48. Nestola F, Korolev N, Kopylova M, Rotiroti N, Pearson DG, Pamato M, Alvaro M, Gurney J, Moore A, Davidson J, Peruzzo L (2018) CaSiO3 perovskite in diamond indicates the recycling of oceanic crust into the lower mantle. Nature 555:237–241CrossRefGoogle Scholar
  49. Nickel KG, Green DH (1985) Empirical geothermobarometry for garnet peridotites and implications for the nature of the lithosphere, kimberlites and diamonds. Earth Planet Sci Lett 73:158–170CrossRefGoogle Scholar
  50. Nimis P, Grütter H (2010) Internally consistent geothermometers for garnet peridotites and pyroxenites. Contrib Mineral Petrol 159:411–427CrossRefGoogle Scholar
  51. Nimis P, Taylor WR (2000) Single clinopyroxene thermobarometry for garnet peridotites. Part I. Calibration and testing of a Cr-in-Cpx barometer and an enstatite-in-Cpx thermometer. Contrib Mineral Petrol 139:541–554CrossRefGoogle Scholar
  52. O’Neill HSC, Wood BJ (1979) An experimental study of Fe-Mg partitioning between garnet and olivine and its calibration as a geothermometer. Contrib Mineral Petrol 70:59–70CrossRefGoogle Scholar
  53. Palot M, Pearson DG, Stern RA, Stachel T, Harris JW (2013) Multiple growth events, processes and fluid sources involved in diamond genesis: A micro-analytical study of sulphide-bearing diamonds from Finsch mine, RSA. Geochim Cosmochim Acta 106:51–70CrossRefGoogle Scholar
  54. Palot M, Pearson DG, Stachel T, Stern RA, Le Pioufle A, Gurney JJ, Harris JW (2017) The transition zone as a host for recycled volatiles: Evidence from nitrogen and carbon isotopes in ultra-deep diamonds from Monastery and Jagersfontein (South Africa). Chem Geol 466:733–749CrossRefGoogle Scholar
  55. Pattison DRM, Levinson AA (1995) Are euhedral microdiamonds formed during ascent and decompression of kimberlite magma? Implications for use of microdiamonds in diamond grade estimation. Appl Geochem 10:725–738CrossRefGoogle Scholar
  56. Pearson DG, Canil D, Shirey SB (2003) Mantle samples included in volcanic rocks: Xenoliths and diamonds. In: Richard W (ed) Treatise on Geochemistry, vol 2. Elsevier, pp 171–275CrossRefGoogle Scholar
  57. Robertson R, Fox JJ, Martin AE (1934) Two types of diamond. Philos Trans R Soc London Ser A, Contain Pap a Math or Phys Character 232:463–535CrossRefGoogle Scholar
  58. Shirey SB, Cartigny P, Frost DJ, Keshav S, Nestola F, Nimis P, Pearson DG, Sobolev NV, Walter MJ (2013) Diamonds and the geology of mantle carbon. In: Hazen RM, Jones AP, Baross JA (eds) Carbon in Earth. Rev Mineral Geochem vol. 75. Miner Soc Am, Chantilly, pp 355–421.  https://doi.org/10.2138/rmg.2013.75.12
  59. Smart KA, Chacko T, Stachel T, Muehlenbachs K, Stern RA, Heaman LM (2011) Diamond growth from oxidized carbon sources beneath the Northern Slave Craton, Canada: A δ13C–N study of eclogite-hosted diamonds from the Jericho kimberlite. Geochim Cosmochim Acta 75:6027–6047CrossRefGoogle Scholar
  60. Smit KV, Stachel T, Stern RA (2014) Diamonds in the Attawapiskat area of the Superior craton (Canada): evidence for a major diamond-forming event younger than 1.1 Ga. Contrib Mineral Petrol 167:962CrossRefGoogle Scholar
  61. Smith EM, Kopylova MG (2014) Implications of metallic iron for diamonds and nitrogen in the sublithospheric mantle. Can J Earth Sci 51:510–516CrossRefGoogle Scholar
  62. Smith EM, Shirey SB, Nestola F, Bullock ES, Wang J, Richardson SH, Wang W (2016) Large gem diamonds from metallic liquid in Earth’s deep mantle. Science 354:1403–1405CrossRefGoogle Scholar
  63. Smith EM, Shirey SB, Wang W (2017) The very deep origin of the world’s biggest diamonds. Gems Gemol 53:388–403Google Scholar
  64. Sobolev NV, Lavrent’ev YG, Pokhilenko NP, Usova LV (1973) Chrome-rich garnets from the kimberlites of yakutia and their parageneses. Contrib Mineral Petrol 40:39–52CrossRefGoogle Scholar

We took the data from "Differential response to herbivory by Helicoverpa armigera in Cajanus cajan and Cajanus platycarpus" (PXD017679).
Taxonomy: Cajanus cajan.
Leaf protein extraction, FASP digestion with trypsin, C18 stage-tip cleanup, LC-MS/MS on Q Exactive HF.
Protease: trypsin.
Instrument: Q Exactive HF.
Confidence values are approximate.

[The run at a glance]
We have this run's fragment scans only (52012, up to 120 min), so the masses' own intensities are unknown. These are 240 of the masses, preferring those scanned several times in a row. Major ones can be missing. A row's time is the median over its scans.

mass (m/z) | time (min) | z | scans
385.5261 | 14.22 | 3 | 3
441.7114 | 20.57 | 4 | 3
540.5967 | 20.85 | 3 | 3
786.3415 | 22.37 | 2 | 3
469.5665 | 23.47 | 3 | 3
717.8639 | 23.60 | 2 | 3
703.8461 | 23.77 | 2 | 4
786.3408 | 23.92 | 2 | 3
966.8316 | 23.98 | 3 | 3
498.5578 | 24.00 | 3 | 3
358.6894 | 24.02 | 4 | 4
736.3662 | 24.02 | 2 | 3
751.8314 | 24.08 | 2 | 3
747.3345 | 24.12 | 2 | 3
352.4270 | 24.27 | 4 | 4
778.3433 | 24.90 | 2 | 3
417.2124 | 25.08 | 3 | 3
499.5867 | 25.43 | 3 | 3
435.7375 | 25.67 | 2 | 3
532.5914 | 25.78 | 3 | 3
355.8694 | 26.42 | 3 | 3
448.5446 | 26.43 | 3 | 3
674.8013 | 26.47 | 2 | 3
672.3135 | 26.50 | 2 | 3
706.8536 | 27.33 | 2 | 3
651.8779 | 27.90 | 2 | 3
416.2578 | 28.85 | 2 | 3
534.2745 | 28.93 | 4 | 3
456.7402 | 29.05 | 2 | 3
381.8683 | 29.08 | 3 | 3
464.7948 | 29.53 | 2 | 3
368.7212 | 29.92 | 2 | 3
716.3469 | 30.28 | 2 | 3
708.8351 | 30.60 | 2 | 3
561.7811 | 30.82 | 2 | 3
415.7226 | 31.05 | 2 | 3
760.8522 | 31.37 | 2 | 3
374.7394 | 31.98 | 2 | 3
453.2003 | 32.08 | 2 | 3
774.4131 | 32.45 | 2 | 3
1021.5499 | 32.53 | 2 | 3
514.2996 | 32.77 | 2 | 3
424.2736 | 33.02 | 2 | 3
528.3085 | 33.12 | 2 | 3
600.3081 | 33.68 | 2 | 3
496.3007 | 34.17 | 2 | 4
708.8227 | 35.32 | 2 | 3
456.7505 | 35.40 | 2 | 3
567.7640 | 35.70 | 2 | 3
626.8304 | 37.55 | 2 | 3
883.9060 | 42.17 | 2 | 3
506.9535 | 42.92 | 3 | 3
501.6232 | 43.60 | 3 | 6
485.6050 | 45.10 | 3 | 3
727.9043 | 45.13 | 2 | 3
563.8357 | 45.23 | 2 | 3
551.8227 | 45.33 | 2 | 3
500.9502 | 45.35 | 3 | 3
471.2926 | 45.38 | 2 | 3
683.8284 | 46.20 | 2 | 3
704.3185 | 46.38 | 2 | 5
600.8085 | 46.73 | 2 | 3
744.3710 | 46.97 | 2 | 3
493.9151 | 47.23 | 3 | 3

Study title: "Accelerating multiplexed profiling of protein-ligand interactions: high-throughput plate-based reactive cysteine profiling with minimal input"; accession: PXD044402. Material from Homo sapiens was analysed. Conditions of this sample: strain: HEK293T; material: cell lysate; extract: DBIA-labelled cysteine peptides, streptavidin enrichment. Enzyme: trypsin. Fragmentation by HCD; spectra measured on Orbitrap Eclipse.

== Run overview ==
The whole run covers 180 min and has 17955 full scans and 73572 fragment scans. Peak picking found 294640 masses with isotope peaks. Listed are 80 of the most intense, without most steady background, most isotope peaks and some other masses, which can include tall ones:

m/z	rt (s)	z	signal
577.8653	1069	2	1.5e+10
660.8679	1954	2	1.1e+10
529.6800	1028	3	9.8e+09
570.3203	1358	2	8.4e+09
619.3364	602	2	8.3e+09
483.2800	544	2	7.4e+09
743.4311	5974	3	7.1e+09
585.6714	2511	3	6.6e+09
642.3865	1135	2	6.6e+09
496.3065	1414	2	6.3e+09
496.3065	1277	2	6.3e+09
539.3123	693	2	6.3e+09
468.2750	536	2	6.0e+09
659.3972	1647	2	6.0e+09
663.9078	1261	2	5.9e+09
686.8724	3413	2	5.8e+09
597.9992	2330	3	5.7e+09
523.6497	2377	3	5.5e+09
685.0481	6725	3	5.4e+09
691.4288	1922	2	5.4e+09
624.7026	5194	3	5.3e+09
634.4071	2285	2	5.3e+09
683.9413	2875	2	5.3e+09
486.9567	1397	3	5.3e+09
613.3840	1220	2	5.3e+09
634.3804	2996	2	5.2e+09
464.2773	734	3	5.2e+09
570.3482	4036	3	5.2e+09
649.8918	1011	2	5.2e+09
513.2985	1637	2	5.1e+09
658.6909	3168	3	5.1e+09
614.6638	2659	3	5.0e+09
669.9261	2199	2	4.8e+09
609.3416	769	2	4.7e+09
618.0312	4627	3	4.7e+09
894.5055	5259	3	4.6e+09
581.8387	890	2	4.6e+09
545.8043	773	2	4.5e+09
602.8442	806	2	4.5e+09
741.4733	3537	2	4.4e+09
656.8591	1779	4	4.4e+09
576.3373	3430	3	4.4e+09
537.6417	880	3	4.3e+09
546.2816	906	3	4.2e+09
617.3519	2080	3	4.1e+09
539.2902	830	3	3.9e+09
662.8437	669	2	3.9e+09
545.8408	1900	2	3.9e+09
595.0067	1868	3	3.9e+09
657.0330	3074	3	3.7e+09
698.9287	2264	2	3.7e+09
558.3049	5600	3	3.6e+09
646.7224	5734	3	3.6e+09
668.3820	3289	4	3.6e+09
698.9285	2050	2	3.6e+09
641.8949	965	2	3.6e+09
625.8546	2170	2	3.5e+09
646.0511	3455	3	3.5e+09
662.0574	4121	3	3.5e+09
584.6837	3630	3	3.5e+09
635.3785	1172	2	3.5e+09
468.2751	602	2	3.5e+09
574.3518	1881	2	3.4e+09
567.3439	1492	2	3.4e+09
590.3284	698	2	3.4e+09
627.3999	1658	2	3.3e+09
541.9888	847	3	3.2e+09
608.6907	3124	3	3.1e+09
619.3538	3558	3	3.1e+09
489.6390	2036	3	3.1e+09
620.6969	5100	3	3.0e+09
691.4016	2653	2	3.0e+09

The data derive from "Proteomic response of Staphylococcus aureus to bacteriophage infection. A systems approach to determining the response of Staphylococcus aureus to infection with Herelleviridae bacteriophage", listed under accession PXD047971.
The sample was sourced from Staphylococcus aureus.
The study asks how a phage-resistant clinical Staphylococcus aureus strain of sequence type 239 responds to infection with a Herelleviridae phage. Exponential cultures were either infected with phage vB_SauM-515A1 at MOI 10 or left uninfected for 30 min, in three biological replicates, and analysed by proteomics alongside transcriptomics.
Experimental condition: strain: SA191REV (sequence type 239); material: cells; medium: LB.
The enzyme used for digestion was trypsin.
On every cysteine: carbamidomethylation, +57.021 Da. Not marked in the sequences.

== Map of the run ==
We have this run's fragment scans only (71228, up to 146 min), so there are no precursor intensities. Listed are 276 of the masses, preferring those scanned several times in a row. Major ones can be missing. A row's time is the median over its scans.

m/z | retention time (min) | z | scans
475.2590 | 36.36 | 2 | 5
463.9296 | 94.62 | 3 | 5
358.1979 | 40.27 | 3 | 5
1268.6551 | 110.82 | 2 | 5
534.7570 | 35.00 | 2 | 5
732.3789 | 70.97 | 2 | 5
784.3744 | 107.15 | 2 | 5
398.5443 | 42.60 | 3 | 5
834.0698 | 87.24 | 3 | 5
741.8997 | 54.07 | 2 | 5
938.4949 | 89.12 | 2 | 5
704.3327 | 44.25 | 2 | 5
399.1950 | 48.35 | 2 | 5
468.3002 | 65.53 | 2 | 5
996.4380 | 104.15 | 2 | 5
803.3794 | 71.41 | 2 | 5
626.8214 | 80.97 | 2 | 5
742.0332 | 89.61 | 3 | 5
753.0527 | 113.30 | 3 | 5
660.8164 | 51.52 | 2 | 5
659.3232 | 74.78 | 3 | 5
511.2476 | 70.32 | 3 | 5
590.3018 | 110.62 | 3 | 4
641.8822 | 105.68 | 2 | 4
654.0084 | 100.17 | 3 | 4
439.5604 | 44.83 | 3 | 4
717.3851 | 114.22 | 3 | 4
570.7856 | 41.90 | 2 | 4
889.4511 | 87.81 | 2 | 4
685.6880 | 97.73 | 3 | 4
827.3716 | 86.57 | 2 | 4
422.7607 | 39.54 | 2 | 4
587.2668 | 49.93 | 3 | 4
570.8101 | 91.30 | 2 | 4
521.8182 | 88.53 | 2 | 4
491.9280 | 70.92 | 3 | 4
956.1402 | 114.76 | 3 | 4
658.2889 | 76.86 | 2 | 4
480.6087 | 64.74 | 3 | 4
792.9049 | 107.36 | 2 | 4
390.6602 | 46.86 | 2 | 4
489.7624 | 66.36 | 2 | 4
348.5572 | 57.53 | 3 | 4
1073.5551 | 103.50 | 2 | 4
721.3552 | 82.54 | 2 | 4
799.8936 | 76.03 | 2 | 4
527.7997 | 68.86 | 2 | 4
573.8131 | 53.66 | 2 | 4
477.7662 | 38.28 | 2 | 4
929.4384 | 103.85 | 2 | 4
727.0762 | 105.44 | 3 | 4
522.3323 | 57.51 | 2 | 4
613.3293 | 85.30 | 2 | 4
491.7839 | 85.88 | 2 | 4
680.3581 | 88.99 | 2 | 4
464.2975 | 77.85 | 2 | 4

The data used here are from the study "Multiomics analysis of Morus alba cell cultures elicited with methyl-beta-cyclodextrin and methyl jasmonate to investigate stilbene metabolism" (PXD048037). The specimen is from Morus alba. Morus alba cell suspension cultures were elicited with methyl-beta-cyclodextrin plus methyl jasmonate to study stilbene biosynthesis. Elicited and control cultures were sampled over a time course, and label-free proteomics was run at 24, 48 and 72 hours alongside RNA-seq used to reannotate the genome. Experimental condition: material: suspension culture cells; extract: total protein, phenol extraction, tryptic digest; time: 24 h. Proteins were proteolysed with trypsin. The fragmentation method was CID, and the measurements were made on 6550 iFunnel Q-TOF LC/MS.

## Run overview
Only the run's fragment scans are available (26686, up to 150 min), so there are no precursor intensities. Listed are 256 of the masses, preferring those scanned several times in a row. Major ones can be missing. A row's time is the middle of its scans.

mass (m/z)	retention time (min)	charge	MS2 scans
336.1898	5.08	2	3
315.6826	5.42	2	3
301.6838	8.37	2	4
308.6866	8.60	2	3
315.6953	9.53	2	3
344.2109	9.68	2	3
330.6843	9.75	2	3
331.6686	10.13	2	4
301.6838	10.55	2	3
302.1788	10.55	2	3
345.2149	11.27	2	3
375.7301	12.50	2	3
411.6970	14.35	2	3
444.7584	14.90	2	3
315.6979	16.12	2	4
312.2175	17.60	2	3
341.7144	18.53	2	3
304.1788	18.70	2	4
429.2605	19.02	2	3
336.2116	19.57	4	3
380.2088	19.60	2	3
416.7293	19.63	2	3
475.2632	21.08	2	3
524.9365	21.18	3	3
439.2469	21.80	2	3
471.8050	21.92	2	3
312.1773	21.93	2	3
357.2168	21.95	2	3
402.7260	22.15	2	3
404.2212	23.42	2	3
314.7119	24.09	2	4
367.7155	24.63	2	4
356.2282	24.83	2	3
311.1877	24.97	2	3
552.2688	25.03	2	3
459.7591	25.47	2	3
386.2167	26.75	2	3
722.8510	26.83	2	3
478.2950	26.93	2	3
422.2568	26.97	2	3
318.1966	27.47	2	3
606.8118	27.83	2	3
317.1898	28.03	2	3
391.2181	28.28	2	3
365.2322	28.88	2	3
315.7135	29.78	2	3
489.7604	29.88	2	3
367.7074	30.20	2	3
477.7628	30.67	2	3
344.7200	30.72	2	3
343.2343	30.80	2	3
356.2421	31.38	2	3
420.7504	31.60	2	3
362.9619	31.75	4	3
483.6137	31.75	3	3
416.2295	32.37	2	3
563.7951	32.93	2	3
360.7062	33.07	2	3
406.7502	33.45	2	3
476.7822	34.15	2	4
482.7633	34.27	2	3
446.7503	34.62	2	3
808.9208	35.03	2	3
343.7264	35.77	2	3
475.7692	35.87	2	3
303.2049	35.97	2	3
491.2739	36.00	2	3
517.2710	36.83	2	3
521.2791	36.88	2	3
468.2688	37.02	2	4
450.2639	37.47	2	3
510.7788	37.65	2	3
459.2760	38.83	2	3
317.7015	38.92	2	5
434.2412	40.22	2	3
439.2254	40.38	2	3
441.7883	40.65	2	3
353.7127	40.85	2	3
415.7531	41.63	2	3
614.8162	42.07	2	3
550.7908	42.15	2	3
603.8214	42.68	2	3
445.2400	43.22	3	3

65. Speich L, Kohn SC, Wirth R, Bulanova GP, Smith CB (2017) The relationship between platelet size and the B′ infrared peak of natural diamonds revisited. Lithos 278–281:419–426CrossRefGoogle Scholar
  66. Stachel T, Harris JW (2008) The origin of cratonic diamonds — Constraints from mineral inclusions. Ore Geol Rev 34:5–32CrossRefGoogle Scholar
  67. Sutherland GBBM, Blackwell DE, Simeral WG (1954) The problem of the two types of diamond. Nature 174:901–904CrossRefGoogle Scholar
  68. Tappert R, Tappert MC (2011) Diamonds in nature: a guide to rough diamonds. Springer Science & Business MediaGoogle Scholar
  69. Taylor WR (1998) An experimental test of some geothermometer and geobarometer formulations for upper mantle peridotites with application to the thermobarometry of fertile lherzolite and garnet websterite. Neues Jb Miner Abh 172:381–408Google Scholar
  70. Taylor LA, Neal CR (1989) Eclogites with oceanic crustal and mantle signatures from the Bellsbank kimberlite, South Africa, Part I: Mineralogy, petrography, and whole rock chemistry. J Geol 97:551–567CrossRefGoogle Scholar
  71. Viljoen F, Dobbe R, Smit B, Thomassot E, Cartigny P (2004) Petrology and geochemistry of a diamondiferous lherzolite from the Premier diamond mine, South Africa. Lithos 77:539–552CrossRefGoogle Scholar
  72. Viljoen KS, Dobbe R, Smit B (2009) Geochemical processes in peridotite xenoliths from the Premier diamond mine, South Africa: Evidence for the depletion and refertilisation of subcratonic lithosphere. Lithos 112:1133–1142CrossRefGoogle Scholar
  73. Wijbrans CH, Rohrbach A, Klemme S (2016) An experimental investigation of the stability of majoritic garnet in the Earth’s mantle and an improved majorite geobarometer. Contrib Mineral Petrol 171:50CrossRefGoogle Scholar
  74. Zaitsev AM (2013) Optical properties of diamond: A data handbook. Springer Science & Business MediaGoogle Scholar

Copyright information

© Springer-Verlag GmbH Austria, part of Springer Nature 2018

Authors and Affiliations

  1. 1.University of British ColumbiaVancouverCanada
  2. 2.Institute of Precambrian Geology and Geochronology of the Russian Academy of SciencesSt. PetersburgRussia
  3. 3.University of Cape TownCape TownSouth Africa
  4. 4.Department of GeologyRhodes UniversityGrahamstownSouth Africa
  5. 5.School of Earth and Ocean SciencesUniversity of CardiffCardiffUK
  6. 6.Petra DiamondsJohannesburgSouth Africa

Personalised recommendations